This won’t be the traditional Giants’ front office everyone is accustomed to seeing. And it likely won’t be a typical Giants’ team.
All appeared pretty calm and normal when the Giants reduced their final roster down to 53 with little surprises.
That all changed when quarterback Davis Webb and lineman John Jerry shockingly were cut. Ironically, Webb was signed by the Jets.
From there, the team went on a waiver-wire shopping spree, picking up six players in the process. Four of them were players in the secondary.
Tuesday the purge continued.
Defensive end Romeo Okwara, a 23-year old and 2016 undrafted rookie, was cut, and the team added John Jenkins, a 29-year-old defensive tackle, who was waived by the Bears.
That’s seven new faces who have a few days to adjust to their new team. Someone must have been doing their homework for the sudden makeover.
There could be more as the Giants reportedly worked out veteran quarterback Matt McGloin Monday.
Yet, remember, the Giants wanted a new look and cleaned house by getting rid of Ben McAdoo and Jerry Reese.
John Mara uncharacteristically pulled that trigger late last season. He apparently then hired a traditional Giants GM and head coach, conservative with both picks of GM Dave Gettleman and head coach Pat Shurmur.
But these hires came with a bit of uncharacteristic panache.
The Giants didn’t draft a quarterback as the tradition playbook called for them to do with an aging quarterback and a plethora of young talent.
Instead, they went for another potential game-breaker who they believed would instantly raise the bar.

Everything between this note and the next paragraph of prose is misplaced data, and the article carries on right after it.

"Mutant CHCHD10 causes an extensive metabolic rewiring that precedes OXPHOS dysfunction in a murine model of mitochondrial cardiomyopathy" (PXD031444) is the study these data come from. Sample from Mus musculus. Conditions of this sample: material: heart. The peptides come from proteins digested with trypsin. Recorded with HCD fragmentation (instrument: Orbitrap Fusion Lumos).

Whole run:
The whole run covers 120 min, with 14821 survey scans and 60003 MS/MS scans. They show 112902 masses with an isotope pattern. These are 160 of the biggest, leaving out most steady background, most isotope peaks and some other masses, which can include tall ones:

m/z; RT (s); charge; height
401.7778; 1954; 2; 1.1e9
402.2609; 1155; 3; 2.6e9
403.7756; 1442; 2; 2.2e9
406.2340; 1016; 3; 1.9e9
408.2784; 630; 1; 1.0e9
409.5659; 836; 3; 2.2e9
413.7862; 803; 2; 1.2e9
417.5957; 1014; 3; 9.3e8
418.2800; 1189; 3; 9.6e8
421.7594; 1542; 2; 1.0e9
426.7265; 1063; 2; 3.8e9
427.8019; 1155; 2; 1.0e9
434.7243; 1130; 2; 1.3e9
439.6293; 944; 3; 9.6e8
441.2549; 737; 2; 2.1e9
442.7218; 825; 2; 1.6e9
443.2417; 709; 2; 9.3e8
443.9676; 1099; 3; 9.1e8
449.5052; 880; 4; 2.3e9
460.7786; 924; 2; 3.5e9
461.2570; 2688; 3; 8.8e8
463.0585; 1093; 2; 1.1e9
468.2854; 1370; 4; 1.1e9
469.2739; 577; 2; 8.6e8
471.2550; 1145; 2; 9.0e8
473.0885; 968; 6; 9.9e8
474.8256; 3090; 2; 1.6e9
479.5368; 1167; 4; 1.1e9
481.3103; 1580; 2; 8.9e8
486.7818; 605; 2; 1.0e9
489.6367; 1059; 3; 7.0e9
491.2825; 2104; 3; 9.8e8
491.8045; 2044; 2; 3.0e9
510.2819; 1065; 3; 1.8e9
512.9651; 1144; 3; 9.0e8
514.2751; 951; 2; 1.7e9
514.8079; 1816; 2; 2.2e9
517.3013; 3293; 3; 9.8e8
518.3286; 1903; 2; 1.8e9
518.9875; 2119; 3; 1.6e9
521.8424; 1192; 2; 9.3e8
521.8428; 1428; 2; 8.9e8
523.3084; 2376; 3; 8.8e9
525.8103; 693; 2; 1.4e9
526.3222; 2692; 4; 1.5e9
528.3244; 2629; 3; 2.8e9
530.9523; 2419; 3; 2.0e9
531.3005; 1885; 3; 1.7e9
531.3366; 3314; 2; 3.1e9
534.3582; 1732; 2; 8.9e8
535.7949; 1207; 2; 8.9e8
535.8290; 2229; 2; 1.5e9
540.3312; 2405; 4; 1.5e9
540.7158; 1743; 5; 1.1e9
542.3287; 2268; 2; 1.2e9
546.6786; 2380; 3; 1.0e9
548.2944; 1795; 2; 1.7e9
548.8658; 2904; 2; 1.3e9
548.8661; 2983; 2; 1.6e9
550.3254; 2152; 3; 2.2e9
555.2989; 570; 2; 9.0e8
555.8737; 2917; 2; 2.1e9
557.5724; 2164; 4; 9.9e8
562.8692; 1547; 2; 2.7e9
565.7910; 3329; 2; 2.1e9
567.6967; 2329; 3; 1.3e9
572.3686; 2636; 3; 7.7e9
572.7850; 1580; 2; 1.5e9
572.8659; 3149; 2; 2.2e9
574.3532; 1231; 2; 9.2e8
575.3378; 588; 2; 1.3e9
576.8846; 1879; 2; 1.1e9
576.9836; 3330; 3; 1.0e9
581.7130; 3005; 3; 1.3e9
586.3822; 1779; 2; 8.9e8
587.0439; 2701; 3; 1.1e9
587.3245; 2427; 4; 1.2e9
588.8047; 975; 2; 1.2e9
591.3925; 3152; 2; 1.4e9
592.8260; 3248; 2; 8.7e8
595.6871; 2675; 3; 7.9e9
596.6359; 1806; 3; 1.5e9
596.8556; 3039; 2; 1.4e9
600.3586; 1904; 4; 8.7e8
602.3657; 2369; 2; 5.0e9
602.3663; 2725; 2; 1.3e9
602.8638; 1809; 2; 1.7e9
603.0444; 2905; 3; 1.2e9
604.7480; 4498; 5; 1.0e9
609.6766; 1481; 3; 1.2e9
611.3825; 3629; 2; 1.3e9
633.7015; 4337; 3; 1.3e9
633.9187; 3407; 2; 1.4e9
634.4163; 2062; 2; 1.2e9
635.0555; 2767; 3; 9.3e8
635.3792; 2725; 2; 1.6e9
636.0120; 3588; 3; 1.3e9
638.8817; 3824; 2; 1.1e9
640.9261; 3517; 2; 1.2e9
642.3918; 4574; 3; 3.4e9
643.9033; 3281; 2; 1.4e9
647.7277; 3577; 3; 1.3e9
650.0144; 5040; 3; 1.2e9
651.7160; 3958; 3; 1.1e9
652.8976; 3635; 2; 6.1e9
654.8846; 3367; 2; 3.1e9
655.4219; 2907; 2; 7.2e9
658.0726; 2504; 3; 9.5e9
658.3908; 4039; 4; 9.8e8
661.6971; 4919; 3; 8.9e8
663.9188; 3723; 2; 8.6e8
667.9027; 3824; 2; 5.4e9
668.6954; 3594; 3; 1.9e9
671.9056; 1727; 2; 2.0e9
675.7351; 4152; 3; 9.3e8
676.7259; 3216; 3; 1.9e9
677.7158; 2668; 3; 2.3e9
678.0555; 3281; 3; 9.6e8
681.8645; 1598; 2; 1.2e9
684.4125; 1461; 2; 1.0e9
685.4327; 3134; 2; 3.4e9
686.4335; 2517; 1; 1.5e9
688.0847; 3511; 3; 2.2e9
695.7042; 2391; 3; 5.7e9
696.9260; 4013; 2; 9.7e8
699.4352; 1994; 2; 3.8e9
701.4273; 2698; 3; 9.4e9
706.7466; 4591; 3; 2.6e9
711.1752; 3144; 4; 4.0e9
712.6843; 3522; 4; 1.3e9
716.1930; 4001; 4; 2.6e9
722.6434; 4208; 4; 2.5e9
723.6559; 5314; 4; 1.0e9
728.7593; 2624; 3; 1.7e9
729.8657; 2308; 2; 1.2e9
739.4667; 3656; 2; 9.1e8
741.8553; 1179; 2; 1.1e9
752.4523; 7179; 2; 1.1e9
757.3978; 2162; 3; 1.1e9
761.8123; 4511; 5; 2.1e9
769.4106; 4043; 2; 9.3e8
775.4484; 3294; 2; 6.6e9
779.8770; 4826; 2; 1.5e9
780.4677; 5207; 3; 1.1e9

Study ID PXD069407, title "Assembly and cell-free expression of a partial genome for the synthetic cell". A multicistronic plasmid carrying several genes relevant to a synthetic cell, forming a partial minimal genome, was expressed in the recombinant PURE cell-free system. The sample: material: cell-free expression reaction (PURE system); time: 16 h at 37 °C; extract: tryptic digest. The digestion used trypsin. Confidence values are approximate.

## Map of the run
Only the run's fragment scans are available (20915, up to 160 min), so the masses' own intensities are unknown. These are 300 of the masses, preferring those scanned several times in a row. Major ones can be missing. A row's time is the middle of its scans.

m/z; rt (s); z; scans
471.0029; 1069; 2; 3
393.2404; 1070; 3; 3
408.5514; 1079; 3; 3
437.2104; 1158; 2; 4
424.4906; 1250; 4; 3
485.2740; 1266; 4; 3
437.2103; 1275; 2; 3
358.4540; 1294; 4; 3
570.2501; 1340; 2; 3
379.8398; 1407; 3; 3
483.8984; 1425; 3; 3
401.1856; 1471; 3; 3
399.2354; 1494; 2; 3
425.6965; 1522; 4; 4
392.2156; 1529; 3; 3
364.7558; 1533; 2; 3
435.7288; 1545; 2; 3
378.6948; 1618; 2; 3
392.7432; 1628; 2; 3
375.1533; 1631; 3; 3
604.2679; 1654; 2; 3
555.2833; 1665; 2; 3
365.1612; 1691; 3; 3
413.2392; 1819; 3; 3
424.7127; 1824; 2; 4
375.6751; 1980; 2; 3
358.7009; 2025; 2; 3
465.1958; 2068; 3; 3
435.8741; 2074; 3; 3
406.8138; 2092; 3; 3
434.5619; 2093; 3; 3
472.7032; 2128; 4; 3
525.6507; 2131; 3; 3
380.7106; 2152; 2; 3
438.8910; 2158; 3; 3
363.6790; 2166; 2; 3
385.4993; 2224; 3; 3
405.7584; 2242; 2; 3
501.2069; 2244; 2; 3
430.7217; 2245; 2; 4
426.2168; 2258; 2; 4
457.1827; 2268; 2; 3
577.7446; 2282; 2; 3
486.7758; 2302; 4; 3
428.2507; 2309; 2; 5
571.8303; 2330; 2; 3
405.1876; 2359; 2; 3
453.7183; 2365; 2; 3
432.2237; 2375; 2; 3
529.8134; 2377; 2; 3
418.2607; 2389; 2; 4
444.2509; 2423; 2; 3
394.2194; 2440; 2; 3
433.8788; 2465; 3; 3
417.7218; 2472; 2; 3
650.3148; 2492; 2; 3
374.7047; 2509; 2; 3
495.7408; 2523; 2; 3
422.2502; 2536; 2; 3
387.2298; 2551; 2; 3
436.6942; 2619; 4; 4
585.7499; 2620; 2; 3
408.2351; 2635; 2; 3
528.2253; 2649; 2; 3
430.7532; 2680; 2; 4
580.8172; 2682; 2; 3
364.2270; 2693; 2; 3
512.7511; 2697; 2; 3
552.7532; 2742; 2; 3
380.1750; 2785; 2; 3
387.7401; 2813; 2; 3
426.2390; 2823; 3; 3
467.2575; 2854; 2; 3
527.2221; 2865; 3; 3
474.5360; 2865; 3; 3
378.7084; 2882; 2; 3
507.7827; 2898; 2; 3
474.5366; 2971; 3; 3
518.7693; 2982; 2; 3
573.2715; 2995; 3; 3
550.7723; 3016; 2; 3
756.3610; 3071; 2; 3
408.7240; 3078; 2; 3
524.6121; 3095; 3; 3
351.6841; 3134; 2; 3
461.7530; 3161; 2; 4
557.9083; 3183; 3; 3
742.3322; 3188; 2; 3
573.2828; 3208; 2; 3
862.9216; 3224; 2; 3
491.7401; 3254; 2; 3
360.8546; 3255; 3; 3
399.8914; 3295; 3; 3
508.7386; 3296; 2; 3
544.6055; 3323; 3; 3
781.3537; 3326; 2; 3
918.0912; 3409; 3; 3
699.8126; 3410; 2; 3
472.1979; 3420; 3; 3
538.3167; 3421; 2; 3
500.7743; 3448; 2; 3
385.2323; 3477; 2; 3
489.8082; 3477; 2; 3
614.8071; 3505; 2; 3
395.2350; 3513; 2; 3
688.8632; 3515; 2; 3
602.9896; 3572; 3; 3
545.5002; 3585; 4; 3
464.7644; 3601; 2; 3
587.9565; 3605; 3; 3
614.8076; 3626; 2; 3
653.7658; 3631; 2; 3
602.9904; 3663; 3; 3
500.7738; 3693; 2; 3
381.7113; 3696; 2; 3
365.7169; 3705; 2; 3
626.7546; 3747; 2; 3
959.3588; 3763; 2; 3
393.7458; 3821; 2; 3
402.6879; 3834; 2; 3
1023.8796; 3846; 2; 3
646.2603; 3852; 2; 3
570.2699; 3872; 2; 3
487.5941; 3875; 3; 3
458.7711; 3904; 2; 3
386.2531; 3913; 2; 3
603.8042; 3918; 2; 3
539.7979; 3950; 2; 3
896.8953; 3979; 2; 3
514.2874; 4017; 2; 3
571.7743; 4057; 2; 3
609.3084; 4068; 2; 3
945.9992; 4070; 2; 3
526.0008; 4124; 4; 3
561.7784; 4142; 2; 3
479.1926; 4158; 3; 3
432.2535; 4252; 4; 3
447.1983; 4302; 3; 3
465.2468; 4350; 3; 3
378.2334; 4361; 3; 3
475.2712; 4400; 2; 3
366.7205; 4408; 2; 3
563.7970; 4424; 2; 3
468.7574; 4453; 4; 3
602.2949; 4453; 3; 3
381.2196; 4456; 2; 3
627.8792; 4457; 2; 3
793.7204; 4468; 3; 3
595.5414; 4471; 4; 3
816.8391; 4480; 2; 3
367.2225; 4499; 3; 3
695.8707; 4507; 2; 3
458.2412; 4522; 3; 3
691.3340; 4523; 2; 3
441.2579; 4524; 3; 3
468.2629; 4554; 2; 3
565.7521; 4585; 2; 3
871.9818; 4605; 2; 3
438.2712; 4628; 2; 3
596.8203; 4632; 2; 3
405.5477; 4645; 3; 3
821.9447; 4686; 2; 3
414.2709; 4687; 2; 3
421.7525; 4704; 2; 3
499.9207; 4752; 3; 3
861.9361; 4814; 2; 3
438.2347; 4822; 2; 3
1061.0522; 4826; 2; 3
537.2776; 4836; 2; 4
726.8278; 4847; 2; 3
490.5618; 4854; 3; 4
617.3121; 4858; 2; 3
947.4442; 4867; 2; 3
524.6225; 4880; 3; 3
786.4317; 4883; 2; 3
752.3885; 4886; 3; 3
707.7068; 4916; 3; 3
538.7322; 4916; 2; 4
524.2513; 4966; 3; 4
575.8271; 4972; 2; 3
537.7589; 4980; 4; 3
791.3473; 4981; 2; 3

Gettleman and Shurmur already have firmly placed their stamp on this team.
Now it is time to see how it develops.
The football world is waiting to see how the Giants’ offense can unveil a triple option threat that could be impossible to defend with Saquon Barkley, Odell Beckham Jr., and Evan Engram. Barkley hasn’t played since the opening quarter of the first preseason game, and you can wonder how will he respond off a hamstring injury.
They will also wait to see how the revamped offensive line can mesh and protect Eli Manning, wondering if the 37-year-old can return to being an effective play-action quarterback.
The defense has a new 3-4 look, but they still present a lukewarm feeling, wondering how they can generate a consistent pass rush and stabilize their secondary.
This is the team that expects to contend with their restructuring and not rebuilding. It is a two-year window with Manning and expect to see some more change.
We will get an acid test of their newly created environment within the first seven games. The Giants open with Jacksonville, travel to Dallas for a nationally televised game next Sunday, travel back to Texas for a game with Houston, head back home for New Orleans, hit the road for Carolina, return home against Philadelphia in a nationally televised game , and then head to Atlanta for another nationally televised game.
By the end of October, we will know whether they are a contender or pretender.
Whatever the outcome, it is bound to get more interesting.